Adding Exploratory Testing for Optimum QA Coverage
Are you using Session based/ Exploratory Testing in your QA efforts?. Most test teams today are struggling to find better ways to handle their testing. With the advent of Agile in our software development processes, teams are perennially under pressure to provide faster releases without lowering their standards of quality. This, in turn, adds load on the in-house test teams to ensure finding more and crucial issues and to prevent defect leakage. For this reason, testers look at strategies and practices that can help them achieve their goals and add more value to the product’s quality.
In my opinion as a hands-on agile tester, there is no single silver bullet to quality, but a combination of different types and approaches to testing that can help us get closer to our quality goals. Test teams need to strategize and plan the usage of a combination of scripted tests, automated tests as well as exploratory tests for achieving an optimum coverage and best quality software.
When we look at the typical test approach, it begins with test scripting and designing tests as per software functionality. These are created using requirement analysis and test design techniques and also using common sense and skills by our skilled testers. These scripted tests form the starting point of testing a new feature, change or addition in the software.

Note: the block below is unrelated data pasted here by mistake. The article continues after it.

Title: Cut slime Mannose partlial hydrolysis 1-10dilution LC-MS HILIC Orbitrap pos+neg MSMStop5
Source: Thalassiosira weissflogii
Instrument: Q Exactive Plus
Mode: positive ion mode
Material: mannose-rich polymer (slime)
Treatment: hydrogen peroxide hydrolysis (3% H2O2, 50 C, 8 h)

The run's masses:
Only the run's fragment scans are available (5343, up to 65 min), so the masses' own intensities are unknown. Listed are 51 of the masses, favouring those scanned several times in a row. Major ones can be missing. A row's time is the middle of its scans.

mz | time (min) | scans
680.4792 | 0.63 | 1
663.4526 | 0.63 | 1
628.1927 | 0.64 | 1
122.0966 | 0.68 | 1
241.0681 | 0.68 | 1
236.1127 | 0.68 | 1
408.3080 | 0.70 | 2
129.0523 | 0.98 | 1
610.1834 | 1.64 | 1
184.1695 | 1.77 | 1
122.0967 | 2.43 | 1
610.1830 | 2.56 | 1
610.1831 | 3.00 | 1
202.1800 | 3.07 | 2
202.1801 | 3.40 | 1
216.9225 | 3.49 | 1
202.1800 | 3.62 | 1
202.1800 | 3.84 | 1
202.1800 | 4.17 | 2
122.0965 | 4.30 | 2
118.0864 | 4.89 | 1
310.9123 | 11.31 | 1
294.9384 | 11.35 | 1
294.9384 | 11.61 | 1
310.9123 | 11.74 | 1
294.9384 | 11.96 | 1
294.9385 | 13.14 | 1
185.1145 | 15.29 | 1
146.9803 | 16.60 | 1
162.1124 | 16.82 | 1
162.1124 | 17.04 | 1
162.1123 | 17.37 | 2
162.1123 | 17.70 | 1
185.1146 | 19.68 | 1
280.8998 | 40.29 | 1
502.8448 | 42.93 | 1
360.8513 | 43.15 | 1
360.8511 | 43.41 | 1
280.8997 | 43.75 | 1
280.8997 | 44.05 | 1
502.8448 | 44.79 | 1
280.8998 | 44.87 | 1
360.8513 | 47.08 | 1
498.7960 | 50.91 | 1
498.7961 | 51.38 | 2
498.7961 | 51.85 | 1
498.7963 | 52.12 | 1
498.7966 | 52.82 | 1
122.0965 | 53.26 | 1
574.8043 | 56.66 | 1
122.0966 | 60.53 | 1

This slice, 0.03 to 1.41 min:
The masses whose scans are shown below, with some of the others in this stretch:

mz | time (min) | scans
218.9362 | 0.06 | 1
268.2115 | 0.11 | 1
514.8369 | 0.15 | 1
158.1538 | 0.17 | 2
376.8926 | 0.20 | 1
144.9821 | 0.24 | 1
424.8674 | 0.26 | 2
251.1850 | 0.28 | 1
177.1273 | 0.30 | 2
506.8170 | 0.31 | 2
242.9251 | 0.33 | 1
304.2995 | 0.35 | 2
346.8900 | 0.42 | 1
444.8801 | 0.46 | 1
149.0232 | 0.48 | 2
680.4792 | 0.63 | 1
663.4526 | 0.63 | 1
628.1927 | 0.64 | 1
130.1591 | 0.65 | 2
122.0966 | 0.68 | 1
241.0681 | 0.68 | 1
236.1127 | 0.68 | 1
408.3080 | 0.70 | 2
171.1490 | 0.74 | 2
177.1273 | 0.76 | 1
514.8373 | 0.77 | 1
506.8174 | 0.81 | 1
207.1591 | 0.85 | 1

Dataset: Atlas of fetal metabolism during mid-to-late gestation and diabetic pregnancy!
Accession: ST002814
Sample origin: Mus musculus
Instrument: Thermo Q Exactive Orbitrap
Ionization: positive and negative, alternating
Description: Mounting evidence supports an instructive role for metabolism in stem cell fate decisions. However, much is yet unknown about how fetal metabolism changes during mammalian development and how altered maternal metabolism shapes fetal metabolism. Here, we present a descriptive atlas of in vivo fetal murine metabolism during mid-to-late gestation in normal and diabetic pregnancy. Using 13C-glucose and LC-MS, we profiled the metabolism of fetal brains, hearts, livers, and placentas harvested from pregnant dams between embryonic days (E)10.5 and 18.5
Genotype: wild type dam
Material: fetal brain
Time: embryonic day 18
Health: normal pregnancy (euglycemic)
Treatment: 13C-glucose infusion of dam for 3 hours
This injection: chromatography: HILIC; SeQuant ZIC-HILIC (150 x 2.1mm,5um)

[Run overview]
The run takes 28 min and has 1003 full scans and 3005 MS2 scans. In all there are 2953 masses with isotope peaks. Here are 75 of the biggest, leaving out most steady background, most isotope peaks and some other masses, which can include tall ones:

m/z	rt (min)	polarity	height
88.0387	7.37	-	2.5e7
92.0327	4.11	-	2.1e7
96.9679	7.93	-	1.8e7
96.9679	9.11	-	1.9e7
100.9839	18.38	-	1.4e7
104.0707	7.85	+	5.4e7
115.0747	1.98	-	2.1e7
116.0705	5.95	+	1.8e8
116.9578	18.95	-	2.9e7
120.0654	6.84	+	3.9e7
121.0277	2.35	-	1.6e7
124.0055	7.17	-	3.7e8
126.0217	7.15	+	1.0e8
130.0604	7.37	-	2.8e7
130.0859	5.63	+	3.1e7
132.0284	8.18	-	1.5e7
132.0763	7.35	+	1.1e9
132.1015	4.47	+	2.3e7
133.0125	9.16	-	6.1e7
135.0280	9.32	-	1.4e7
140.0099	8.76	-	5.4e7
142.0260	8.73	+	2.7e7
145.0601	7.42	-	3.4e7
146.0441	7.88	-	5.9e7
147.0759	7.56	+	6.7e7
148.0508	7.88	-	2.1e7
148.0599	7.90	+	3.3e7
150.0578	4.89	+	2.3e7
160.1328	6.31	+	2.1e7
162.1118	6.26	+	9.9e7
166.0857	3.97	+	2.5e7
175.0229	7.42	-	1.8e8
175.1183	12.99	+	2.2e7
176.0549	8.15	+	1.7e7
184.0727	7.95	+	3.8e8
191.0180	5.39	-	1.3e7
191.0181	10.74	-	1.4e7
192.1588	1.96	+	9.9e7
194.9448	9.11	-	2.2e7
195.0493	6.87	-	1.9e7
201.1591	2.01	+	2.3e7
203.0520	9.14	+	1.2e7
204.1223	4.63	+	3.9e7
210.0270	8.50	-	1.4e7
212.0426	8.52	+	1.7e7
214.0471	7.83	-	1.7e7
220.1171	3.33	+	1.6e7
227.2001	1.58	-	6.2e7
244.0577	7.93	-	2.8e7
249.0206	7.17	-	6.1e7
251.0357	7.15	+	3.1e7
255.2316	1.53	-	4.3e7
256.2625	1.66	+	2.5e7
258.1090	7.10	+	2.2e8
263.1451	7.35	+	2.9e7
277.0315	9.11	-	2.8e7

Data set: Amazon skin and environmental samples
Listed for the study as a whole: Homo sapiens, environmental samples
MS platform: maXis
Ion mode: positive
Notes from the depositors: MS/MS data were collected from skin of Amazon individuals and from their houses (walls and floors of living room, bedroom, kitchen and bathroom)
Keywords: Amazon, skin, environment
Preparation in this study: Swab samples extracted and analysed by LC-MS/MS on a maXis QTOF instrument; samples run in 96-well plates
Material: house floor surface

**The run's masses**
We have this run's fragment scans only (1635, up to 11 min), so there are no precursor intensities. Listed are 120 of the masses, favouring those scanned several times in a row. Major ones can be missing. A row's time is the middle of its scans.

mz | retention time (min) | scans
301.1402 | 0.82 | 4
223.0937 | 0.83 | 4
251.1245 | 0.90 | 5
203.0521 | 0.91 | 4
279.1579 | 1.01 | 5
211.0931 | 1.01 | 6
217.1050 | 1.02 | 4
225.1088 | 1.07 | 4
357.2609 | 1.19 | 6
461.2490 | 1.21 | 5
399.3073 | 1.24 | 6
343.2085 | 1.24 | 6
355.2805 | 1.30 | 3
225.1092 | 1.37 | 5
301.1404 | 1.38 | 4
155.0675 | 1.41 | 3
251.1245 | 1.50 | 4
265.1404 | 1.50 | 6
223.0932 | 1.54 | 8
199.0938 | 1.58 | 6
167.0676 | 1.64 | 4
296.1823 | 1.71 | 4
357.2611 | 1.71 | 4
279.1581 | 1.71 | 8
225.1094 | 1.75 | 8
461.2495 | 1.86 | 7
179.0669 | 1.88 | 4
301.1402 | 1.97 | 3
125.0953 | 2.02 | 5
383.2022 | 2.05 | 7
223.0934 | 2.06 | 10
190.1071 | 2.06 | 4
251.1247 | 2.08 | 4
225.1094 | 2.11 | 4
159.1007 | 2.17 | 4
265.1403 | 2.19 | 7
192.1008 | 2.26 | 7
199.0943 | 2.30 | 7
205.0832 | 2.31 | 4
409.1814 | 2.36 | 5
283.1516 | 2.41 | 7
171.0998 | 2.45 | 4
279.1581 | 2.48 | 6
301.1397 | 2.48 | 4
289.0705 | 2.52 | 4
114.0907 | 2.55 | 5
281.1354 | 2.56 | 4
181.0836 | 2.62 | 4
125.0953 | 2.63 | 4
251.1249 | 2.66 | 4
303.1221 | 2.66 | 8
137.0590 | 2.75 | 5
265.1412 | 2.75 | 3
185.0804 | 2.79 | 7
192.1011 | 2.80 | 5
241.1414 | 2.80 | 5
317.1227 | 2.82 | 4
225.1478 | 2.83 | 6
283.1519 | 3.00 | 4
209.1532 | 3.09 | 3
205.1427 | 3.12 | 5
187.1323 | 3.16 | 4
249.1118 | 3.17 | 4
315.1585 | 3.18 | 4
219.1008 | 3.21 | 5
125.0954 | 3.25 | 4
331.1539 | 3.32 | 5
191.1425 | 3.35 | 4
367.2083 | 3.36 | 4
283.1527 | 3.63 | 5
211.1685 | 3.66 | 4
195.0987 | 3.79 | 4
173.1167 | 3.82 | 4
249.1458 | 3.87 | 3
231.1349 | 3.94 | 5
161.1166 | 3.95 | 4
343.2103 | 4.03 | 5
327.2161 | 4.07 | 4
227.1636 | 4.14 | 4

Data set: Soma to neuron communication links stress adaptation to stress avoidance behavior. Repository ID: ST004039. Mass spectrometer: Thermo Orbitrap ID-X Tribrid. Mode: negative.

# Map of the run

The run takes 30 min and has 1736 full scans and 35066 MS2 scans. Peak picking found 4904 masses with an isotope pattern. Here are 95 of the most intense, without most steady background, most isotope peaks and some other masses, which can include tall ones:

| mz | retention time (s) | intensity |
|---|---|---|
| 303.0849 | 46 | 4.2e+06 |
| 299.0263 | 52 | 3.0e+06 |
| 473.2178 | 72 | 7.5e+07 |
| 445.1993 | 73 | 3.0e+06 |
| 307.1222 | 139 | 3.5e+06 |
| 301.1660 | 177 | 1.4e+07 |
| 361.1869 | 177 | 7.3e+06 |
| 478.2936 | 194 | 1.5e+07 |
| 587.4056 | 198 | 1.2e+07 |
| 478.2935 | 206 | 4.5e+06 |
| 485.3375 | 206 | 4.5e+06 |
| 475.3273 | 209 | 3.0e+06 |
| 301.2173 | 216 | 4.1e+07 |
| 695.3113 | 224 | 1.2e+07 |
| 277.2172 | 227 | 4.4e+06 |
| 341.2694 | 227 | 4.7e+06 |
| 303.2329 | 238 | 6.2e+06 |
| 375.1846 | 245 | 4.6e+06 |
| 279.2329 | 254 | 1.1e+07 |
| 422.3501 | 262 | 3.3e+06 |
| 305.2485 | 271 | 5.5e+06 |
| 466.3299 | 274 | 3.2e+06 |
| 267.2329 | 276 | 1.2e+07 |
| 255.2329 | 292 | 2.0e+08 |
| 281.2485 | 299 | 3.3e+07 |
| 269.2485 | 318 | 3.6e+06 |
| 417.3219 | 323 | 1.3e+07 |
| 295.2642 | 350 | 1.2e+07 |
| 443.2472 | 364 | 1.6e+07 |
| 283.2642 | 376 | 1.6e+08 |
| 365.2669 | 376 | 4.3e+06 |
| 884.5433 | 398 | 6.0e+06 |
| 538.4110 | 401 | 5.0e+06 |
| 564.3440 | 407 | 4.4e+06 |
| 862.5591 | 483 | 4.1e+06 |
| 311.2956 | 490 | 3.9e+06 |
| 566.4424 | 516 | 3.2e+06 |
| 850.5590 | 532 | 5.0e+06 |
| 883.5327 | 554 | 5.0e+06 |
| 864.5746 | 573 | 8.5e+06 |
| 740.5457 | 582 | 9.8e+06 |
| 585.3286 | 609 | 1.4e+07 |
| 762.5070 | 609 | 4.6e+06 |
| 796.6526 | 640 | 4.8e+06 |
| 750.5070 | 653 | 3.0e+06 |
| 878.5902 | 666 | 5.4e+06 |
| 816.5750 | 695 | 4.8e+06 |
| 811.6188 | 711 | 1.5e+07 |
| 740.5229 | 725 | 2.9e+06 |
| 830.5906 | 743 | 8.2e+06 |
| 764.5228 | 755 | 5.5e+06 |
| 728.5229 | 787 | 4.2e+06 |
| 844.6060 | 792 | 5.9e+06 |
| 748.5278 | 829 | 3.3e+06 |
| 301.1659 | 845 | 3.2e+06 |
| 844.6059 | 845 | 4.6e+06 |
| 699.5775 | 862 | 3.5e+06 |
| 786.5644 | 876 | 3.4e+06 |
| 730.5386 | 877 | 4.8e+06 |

In addition to running the scripted tests manually, testers also rely on automated tests. These tests are scripted using various test automation tools and test automation, i.e. ability to write these automated test scripts is, thus, a much-wanted skill nowadays for all test professionals. The ability to run some tests using automated scripts helps repeatability and saves a lot of time and effort on part of the test teams. But most importantly, by automating the drudgery away, it saves the tester from repeated manual laborious tests and frees up their time for more creative thinking and exploration around the application.
Exploration of software is basically looking at the feature/functionality/change and overall behavior from a learning as well as a critical standpoint. Exploratory Testing is a crucial aspect of software testing, which almost every tester performs knowingly or subconsciously.
Cem Kaner coined the term Exploratory Testing in his book “Testing Computer Software” and described it as:
“Simultaneous test design, test execution and learning with an emphasis on learning”
By definition, exploratory testing is a style of software testing that emphasizes the personal freedom and responsibility of the individual tester to continually optimize the quality of his/her work by treating test-related learning, test design, test execution, and test result interpretation as mutually supportive activities that run in parallel throughout the project.
Exploratory testing relies on the tester’s experience and thought process, where the tester is involved in minimum planning and maximum execution, and that is why it is not heavily documented or scripted.
As an experienced tester myself, I cannot stress enough upon the benefits of exploratory testing enough. Working in an agile team we faced the struggles of time-crunch and release-time pressure. Though we did have scripted tests and automated regressions too, my best defects were found during exploration!